All of this seems a bit troubling, as it would effectively rule out scraping even non-infringing content, just because the scraper had to first read through copyrighted content to get to the non-infringing stuff. But, that seems to go against the entire purpose of copyright law. The fact that the scraper reads copyrighted content shouldn’t mean that it’s infringement. It’s not doing anything with that content other than using it to find the content it can make use of. Anyway, this ruling probably doesn’t mean all that much, since it was just to reject the dismissal request, but it does seem odd that the judge gave so much weight to Facebook’s terms of service, and seems to indicate the mere act of scraping can be copyright infringement.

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Companies: facebook, power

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Comments on “Can Scraping Non-Infringing Content Become Copyright Infringement… Because Of How Scrapers Work?”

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27 Comments
Anonymous Coward says:

I guess what the judge is implying is that if the terms of service forbid access by automated tools, then any access by automated tools is unauthorized and is therefore “infringing.”

As far as I know, copyright infringement requires a medium – in other words, it is not infringement for Power.com to view copyrighted Facebook material without authorization, but it may be infringement for Power.com to republish copyrighted Facebook material without authorization. Admittedly I don’t know exactly how Power.com’s application works, but it would seem that if they are only republishing user information (info that Facebook does not own the rights to) then their scraper tool would fall into the first category.

Anonymous Coward says:

Perhaps facebook should have an option asking whether or not a user wants his information to be displayed on third party sites, kinda like how google and search engines have an option allowing webmasters to prevent sites from showing up on search engines (ie: using metatags). It should ultimately be up to the users, perhaps users don’t want their information being easily searchable by others and they should have that choice.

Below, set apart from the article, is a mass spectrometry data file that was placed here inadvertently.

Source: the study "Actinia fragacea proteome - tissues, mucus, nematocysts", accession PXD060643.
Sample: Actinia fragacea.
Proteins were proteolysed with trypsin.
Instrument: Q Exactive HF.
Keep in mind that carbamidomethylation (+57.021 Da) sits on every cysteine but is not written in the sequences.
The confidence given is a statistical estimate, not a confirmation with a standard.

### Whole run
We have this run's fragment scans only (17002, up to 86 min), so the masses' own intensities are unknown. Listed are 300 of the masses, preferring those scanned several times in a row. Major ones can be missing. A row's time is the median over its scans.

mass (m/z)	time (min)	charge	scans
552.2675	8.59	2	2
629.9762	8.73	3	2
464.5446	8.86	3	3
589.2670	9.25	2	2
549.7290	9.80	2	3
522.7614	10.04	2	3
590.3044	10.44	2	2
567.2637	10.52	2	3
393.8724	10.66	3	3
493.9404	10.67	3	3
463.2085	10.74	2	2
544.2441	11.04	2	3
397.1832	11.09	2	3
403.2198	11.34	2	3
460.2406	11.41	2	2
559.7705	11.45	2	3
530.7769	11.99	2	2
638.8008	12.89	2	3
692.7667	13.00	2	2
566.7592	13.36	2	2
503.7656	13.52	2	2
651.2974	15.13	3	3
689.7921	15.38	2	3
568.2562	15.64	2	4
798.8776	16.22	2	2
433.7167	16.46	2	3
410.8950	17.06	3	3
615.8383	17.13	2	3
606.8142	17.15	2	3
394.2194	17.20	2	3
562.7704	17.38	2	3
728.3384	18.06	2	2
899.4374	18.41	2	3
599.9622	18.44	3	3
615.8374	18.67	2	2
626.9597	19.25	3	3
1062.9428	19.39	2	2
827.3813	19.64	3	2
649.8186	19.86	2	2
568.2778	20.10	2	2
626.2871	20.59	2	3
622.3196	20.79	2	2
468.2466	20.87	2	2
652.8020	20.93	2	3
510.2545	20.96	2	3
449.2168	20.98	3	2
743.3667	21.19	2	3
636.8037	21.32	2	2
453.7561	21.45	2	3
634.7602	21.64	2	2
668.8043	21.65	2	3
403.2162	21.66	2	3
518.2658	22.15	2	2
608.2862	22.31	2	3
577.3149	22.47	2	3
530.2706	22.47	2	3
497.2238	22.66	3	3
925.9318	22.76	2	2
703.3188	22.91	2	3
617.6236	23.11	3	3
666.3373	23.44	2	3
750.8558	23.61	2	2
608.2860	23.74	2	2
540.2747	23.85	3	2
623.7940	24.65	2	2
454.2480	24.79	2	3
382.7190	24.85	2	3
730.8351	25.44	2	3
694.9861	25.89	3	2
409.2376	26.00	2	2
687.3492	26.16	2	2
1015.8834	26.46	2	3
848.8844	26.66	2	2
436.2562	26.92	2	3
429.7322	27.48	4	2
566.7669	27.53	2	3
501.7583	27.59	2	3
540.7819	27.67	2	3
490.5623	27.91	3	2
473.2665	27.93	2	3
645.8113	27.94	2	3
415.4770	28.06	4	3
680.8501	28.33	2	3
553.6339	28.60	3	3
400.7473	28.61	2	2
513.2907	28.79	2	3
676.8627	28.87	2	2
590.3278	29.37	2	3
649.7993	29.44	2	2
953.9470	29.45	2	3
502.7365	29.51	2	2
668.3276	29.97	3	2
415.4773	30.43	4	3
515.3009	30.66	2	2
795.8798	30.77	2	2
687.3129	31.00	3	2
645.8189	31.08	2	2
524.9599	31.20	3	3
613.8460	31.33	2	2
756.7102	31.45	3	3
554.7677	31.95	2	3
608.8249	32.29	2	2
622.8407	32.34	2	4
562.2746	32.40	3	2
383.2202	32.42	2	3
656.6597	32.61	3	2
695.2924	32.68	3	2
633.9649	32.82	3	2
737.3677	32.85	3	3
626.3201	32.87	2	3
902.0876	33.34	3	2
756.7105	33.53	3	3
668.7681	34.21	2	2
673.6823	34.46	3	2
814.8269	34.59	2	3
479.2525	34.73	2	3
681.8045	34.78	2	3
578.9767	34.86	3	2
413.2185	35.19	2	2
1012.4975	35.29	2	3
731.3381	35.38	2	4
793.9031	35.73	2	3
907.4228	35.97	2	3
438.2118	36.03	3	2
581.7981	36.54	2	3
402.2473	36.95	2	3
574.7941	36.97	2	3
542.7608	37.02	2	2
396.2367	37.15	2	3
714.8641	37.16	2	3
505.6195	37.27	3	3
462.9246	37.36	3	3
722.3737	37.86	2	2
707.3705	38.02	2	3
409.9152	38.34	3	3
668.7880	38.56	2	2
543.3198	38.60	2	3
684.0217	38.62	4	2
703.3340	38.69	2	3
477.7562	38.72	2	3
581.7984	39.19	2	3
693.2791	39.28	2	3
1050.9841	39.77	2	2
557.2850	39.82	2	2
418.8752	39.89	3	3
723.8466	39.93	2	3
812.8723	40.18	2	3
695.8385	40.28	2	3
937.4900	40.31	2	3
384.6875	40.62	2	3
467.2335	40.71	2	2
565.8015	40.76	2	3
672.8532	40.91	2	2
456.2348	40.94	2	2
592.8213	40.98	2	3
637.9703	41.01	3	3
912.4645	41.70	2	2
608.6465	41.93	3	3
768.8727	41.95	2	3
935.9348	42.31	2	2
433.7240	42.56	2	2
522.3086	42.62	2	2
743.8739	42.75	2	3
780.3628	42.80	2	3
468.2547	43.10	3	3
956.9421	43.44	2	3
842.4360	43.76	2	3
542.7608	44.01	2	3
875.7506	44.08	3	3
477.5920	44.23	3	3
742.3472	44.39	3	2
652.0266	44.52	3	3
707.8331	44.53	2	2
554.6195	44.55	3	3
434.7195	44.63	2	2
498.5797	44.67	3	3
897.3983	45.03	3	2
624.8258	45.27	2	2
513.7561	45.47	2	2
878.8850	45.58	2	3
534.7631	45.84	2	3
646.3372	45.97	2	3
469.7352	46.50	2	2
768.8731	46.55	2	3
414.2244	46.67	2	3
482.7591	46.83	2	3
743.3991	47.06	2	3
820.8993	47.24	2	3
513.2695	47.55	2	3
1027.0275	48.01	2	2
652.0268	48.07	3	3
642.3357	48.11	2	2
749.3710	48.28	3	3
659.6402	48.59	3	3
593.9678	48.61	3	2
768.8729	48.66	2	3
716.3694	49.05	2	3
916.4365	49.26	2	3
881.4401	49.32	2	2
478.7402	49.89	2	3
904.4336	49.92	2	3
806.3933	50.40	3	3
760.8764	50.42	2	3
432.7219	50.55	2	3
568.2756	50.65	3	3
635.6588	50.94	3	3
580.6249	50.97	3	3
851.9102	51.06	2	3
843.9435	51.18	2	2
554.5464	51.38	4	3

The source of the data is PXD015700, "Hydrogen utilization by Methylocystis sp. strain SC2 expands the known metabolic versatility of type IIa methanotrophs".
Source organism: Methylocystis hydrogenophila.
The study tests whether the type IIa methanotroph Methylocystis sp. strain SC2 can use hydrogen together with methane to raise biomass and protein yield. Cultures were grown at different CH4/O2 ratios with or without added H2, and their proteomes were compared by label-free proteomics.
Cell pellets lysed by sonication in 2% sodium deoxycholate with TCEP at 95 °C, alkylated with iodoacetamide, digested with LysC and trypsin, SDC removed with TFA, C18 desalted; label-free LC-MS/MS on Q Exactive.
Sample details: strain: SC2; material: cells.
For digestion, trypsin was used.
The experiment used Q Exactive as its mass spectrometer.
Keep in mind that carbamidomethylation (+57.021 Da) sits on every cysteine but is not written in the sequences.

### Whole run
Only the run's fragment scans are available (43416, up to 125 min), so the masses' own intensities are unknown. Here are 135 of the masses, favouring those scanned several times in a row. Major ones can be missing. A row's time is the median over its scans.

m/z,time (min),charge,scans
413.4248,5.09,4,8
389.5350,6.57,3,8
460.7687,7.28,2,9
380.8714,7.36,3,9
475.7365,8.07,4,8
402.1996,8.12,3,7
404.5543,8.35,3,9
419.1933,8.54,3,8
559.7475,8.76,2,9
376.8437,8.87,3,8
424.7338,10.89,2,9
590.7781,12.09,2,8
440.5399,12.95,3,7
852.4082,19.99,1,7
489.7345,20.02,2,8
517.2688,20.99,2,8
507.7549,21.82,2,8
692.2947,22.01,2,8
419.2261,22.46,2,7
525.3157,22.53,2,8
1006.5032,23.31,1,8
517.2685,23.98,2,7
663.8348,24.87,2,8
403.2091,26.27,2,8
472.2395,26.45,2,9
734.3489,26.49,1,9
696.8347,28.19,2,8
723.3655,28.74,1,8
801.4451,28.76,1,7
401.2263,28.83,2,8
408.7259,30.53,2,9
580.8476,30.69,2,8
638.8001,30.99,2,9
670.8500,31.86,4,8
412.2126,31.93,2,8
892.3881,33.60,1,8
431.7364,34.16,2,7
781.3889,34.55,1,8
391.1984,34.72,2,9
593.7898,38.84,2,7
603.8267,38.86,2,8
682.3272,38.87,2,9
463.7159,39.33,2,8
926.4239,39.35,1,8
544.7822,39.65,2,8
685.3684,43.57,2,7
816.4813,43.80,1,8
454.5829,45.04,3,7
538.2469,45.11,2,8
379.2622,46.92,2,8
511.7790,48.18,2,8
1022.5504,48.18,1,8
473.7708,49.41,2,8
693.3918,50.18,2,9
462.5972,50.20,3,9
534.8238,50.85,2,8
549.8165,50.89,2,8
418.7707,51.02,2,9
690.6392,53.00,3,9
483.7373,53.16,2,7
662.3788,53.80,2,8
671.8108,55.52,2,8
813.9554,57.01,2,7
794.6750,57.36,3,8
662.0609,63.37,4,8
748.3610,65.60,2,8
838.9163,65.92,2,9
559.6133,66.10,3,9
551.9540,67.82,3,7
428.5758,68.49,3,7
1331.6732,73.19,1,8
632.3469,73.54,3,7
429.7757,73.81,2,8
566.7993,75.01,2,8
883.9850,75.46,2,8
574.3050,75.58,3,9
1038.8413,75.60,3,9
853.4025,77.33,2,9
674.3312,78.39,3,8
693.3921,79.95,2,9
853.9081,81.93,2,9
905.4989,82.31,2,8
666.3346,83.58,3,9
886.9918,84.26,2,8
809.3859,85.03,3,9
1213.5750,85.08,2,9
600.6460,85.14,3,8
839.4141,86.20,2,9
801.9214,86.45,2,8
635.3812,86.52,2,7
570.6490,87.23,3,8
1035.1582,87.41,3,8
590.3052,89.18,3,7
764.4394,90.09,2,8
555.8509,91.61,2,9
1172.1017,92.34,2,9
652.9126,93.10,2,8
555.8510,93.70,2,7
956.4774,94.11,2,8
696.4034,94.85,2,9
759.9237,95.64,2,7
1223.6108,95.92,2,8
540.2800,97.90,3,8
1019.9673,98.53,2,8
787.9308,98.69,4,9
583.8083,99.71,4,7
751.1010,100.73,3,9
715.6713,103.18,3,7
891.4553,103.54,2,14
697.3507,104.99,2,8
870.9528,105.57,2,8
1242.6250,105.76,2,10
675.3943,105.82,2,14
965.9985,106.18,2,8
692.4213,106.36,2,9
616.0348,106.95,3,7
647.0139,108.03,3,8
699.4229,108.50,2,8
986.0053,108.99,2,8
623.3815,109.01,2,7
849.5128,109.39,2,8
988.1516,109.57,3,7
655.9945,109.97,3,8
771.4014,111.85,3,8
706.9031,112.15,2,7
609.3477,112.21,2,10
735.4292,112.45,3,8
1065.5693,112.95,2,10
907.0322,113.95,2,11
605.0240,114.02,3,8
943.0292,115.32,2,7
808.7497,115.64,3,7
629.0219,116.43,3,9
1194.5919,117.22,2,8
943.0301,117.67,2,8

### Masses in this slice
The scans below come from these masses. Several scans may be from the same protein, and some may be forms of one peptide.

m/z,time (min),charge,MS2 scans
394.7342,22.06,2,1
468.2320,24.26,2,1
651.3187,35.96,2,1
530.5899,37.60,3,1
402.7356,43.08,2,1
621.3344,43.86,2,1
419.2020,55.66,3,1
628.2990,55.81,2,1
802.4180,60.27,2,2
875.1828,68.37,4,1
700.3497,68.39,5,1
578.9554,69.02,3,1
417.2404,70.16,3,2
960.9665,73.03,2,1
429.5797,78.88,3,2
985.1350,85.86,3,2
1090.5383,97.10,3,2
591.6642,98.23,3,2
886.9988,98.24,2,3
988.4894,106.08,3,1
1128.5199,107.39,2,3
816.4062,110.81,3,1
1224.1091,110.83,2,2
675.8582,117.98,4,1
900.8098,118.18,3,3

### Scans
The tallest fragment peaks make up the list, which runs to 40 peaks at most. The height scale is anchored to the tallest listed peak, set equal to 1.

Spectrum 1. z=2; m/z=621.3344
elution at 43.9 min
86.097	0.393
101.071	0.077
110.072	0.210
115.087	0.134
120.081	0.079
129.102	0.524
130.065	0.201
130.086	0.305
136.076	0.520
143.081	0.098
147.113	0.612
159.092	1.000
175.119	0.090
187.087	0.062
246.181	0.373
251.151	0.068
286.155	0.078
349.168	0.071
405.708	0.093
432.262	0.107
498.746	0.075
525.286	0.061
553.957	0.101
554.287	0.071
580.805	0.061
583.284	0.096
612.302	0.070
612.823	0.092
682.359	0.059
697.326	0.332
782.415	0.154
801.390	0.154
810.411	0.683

Will Sinclair says:

This is an interesting topic.

What does the law actually say regarding automated retrieval of content?

I write scrapers, and the very way that they work requires you to use either an HTML POST or GET command to retrieve a target url, the same way your browser works, then you parse the results for the content you are after. Mostly I do all this client side, so it isn’t done by my company’s servers but rather in javascript in the client’s own browser.

So really it’s not my company’s server that’s accessing the content, but a client’s computer, and in the case of a facebook profile, presumably the client has agreed authorized access with facebook. Surely therefore it’s not breaching the ToS to access your facebook profile with your own browser through a secondary interface (scraper)??

No webmaster likes their precious site being scraped, but in all honesty there’s not a great deal they can do about it unless they put a CAPTCHA image on every page, which would seriously detract from the user experience.

Anonymous Coward says:

Re: Re:

the same way your browser works

This is what popped into my head when I read the post. Why would a Browser not be a problem but a Scraper would be?